In a highly inauspicious development that seemed to telegraph confusion and frustration at the highest levels of the German government, Angela Merkel dropped plans for an Easter lockdown on Wednesday.
“Merkel backed off the proposal in a hastily-arranged video conference with the heads of Germany’s 16 states,” Bloomberg reported.
“That was my mistake. I accept responsibility,” Merkel told leaders, according to Bild. “In my long experience I’ve learned that if you try to knock your head through a wall, the wall wins.”
In addition to what the linked article described as “massive criticism,” the political calculus is becoming increasingly challenging with elections just months away (see the piece linked below).
Read more: ‘A Very, Very Serious Situation’
Of course, the stakes are high on the public health front. ICU beds are filling up, with occupancy estimated at 85%. The country’s infection rate exceeded the emergency “brake” threshold for several consecutive days.
These are perilous decisions for lawmakers and government officials. The “right” call can be political suicide. The “wrong” call can cost lives.
Meanwhile, German manufacturing activity accelerated at a record clip in March, according to flash PMIs released Wednesday. The headline manufacturing gauge printed a blistering 66.6, well ahead of the 60.5 the market expected. The forecast range was 58 to 61.6 from nearly three-dozen economists.
New orders rose to 70.6. That was also a record high.
“The ‘flash’ survey was conducted between 12-23 March and therefore saw most responses collected prior to the announcement of an extension to lockdown measures,” the color accompanying the survey said. IHS Markit described “record growth” in manufacturing and “a mini revival in the service sector.”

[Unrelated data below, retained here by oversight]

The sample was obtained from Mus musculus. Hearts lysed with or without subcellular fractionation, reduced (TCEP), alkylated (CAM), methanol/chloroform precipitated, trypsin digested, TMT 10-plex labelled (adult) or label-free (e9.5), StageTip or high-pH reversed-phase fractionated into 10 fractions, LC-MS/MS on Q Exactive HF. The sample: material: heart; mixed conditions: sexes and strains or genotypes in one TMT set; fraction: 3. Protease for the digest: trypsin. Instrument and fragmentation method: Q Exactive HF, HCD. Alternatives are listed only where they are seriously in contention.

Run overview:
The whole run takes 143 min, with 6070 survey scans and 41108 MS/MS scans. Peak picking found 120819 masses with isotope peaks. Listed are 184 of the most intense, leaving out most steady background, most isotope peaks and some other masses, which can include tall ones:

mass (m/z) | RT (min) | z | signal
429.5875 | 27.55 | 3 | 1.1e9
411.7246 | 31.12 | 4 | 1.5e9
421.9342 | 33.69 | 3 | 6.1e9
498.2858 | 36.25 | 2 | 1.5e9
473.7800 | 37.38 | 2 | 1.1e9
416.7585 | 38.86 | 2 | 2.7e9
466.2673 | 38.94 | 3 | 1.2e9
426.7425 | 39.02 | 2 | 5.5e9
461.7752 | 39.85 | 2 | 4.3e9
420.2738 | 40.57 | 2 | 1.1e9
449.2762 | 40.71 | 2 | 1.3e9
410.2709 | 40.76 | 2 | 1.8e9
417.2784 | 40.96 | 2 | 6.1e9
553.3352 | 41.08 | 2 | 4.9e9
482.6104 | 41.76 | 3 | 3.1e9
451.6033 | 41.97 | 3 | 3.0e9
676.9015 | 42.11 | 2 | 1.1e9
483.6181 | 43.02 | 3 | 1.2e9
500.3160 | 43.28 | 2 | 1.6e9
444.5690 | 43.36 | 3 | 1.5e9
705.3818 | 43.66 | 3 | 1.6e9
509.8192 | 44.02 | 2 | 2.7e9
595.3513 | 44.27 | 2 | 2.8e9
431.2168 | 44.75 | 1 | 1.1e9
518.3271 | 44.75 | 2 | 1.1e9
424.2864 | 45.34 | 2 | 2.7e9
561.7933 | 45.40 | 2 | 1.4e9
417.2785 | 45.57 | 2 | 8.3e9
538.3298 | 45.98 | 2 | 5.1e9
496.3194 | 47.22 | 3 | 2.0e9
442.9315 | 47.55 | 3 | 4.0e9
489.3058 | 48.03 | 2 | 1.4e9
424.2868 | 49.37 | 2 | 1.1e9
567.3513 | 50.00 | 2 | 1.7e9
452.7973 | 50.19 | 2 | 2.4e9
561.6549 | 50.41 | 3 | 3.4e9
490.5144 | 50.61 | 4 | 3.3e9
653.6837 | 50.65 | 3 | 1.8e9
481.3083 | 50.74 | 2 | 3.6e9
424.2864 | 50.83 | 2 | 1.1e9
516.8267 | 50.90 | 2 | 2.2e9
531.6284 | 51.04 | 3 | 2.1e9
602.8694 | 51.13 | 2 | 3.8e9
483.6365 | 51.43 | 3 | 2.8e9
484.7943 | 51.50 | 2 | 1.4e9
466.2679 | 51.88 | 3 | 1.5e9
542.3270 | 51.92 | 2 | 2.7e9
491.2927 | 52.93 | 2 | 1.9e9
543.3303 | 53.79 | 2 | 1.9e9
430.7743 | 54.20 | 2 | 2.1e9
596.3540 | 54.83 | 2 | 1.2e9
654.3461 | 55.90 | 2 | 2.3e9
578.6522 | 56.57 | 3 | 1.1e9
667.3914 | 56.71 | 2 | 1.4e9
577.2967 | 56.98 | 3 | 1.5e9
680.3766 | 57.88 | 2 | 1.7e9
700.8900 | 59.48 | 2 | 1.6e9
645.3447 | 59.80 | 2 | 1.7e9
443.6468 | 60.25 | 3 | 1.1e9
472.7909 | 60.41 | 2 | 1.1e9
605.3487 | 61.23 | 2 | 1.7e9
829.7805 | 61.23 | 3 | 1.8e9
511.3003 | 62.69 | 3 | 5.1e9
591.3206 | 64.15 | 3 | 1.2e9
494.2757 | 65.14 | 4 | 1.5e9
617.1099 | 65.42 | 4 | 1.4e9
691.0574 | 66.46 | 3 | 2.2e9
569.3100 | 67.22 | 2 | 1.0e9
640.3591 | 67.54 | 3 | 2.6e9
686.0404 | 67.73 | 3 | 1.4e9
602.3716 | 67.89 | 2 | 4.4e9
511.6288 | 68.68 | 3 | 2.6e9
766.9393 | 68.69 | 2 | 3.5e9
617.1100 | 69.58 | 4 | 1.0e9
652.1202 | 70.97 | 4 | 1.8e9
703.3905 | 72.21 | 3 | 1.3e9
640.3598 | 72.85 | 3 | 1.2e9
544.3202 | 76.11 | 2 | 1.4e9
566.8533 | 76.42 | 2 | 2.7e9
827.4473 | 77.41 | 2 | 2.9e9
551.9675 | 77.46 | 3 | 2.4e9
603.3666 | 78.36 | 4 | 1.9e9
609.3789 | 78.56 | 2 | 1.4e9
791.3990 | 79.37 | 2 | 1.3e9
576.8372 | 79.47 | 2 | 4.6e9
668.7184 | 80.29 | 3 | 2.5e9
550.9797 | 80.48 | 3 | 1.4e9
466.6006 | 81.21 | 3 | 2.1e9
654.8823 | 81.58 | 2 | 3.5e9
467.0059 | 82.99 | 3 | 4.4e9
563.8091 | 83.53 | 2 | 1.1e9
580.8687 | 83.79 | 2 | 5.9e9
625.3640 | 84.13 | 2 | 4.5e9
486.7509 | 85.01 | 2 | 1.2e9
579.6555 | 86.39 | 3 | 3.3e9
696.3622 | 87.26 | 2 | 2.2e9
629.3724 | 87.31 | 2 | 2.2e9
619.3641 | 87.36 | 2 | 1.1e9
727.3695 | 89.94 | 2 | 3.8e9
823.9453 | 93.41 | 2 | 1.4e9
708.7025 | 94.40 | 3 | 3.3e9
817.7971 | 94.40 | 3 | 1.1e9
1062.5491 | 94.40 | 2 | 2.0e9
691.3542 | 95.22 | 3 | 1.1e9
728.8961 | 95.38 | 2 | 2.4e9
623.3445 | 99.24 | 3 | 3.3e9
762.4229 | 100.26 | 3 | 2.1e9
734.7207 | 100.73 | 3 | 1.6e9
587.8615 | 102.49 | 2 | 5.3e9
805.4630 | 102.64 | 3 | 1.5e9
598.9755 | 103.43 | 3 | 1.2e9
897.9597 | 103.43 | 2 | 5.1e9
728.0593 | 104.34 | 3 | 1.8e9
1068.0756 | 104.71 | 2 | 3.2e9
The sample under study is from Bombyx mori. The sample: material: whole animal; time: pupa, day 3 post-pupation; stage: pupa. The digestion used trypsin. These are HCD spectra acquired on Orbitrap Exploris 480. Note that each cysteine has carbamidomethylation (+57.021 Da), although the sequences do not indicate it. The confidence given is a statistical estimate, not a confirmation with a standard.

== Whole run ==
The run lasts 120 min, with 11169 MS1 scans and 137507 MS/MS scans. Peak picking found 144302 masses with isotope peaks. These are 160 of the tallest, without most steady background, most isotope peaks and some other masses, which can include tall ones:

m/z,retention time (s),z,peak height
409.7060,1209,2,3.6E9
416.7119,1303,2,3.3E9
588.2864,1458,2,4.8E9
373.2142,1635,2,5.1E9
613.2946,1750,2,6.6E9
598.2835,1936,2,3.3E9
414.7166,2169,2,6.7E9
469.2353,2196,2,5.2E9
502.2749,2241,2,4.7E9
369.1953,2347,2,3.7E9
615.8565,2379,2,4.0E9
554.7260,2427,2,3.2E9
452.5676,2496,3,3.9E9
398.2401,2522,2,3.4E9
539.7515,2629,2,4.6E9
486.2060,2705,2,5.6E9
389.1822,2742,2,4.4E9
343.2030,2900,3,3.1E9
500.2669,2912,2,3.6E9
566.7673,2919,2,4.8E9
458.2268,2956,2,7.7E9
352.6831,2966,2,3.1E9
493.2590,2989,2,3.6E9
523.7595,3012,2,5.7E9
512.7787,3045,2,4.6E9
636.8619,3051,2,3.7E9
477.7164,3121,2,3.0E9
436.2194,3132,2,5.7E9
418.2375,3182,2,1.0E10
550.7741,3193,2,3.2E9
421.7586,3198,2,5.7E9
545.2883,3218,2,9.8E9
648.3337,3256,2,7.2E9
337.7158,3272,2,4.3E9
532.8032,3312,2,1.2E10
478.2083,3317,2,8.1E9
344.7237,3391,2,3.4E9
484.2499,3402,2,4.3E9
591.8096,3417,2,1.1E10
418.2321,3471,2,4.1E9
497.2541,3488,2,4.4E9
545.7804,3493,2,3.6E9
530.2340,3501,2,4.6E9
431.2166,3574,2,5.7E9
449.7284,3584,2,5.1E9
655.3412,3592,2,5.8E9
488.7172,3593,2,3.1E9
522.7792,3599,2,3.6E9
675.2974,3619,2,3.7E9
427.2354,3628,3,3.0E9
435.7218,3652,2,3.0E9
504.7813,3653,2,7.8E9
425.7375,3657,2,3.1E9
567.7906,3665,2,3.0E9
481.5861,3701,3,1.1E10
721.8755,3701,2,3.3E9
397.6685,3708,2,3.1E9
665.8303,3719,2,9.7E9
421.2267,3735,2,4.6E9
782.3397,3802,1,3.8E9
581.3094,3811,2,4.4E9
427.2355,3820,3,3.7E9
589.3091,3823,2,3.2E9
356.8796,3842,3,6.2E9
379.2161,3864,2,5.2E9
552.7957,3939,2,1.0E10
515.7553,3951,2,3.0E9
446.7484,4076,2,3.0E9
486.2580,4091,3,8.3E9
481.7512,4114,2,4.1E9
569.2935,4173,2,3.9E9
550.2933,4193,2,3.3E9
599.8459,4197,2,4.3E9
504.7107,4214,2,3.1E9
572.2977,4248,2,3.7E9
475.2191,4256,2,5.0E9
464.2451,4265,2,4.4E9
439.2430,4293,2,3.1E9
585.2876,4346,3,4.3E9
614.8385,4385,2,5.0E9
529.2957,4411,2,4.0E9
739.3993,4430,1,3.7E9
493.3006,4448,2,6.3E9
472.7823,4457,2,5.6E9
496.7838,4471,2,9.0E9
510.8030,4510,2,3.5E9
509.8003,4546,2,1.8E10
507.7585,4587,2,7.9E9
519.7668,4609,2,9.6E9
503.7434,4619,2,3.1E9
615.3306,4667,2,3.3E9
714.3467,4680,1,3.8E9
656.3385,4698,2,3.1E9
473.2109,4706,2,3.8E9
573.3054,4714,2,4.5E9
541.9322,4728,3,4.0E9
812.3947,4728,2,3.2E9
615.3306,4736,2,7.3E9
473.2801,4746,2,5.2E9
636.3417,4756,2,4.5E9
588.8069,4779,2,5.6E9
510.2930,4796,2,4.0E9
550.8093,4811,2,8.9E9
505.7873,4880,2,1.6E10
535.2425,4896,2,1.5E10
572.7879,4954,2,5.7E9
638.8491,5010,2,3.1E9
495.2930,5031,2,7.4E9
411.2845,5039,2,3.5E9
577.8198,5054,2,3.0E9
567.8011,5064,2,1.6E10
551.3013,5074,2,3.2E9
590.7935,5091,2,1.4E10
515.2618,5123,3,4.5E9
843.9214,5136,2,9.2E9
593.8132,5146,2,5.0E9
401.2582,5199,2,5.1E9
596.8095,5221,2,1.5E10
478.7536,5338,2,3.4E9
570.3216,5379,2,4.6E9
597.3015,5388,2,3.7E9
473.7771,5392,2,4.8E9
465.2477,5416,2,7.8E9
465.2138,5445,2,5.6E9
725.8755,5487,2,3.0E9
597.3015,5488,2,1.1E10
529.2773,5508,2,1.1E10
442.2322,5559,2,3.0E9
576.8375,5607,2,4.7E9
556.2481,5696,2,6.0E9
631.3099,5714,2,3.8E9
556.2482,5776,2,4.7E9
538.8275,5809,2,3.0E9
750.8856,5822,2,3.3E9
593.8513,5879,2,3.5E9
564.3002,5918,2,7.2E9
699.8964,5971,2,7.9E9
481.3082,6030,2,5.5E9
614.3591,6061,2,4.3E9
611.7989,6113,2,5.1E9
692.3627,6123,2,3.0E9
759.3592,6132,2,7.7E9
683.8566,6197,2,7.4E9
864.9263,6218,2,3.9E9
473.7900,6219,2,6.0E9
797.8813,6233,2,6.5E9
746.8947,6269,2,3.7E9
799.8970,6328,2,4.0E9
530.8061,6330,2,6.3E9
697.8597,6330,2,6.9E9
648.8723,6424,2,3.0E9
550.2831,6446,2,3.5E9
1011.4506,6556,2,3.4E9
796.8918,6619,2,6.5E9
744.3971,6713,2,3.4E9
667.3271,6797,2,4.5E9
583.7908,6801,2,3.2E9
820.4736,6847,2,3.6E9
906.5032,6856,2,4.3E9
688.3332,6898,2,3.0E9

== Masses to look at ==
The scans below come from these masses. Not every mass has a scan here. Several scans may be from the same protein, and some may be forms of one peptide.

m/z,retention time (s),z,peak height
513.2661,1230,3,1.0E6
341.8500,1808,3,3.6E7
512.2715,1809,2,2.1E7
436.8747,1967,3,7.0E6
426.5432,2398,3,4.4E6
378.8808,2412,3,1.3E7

Phil Smith, Associate Director at IHS Markit, said the data “hint[ed] at the prospect of a better-than-expected economic performance [for Germany] in the first quarter,” but cautioned that “with the ’emergency brake’ restrictions coming into effect in April to stem a third wave of infections, the immediate outlook looks less promising.”
With Merkel’s decision to scrap the Easter lockdown plan, the near-term outlook is still “less promising,” but also even more convoluted than it was just 48 hours previous.
As the figure (above) shows, manufacturing gauges for France and the eurozone more broadly were also robust.
France too is struggling with new containment protocols aimed at curtailing the virus, and that’s still a drag on high-contact businesses. “The threat of setbacks to the reopening of the economy remains tangible,” Eliot Kerr, an economist at IHS Markit said of the French economy. “The recent re-introduction of lockdown restrictions in Paris serves as a reminder that the road to recovery may still be a bumpy one.”
While services activity registered in expansion territory for March in Germany, prints for France and the eurozone remained below the 50 demarcation line. The figure (below) shows the gap with the US.
“The service sector was again hit by virus-related restrictions,” IHS Markit said, noting that “while the decline was the weakest since last August, “sentiment was tarnished by concerns over rising virus infection rates.”
“This two-speed nature of the economy will therefore likely persist for some time to come, as manufacturers benefit from a recovery in global demand but consumer-facing service companies remain constrained by social distancing restrictions,” Chief Business Economist Chris Williamson remarked.
Europe’s fraught vaccine rollout and difficulty coordinating a response to the “third wave,” suggests economic performance could begin to lag the US materially.
“These aren’t the images of repaired economies,” Lehman veteran Mark Cudmore lamented, adding that “more lockdowns in Europe have been announced since these surveys were conducted, so the exuberant outlook portrayed is slightly misleading.”
ING cautioned that the jump in the services sector gauge “reflects, in part, the easing of measures across the eurozone, meaning that the recent wave of extended lockdowns does not bode well for further service sector recovery in the near term.”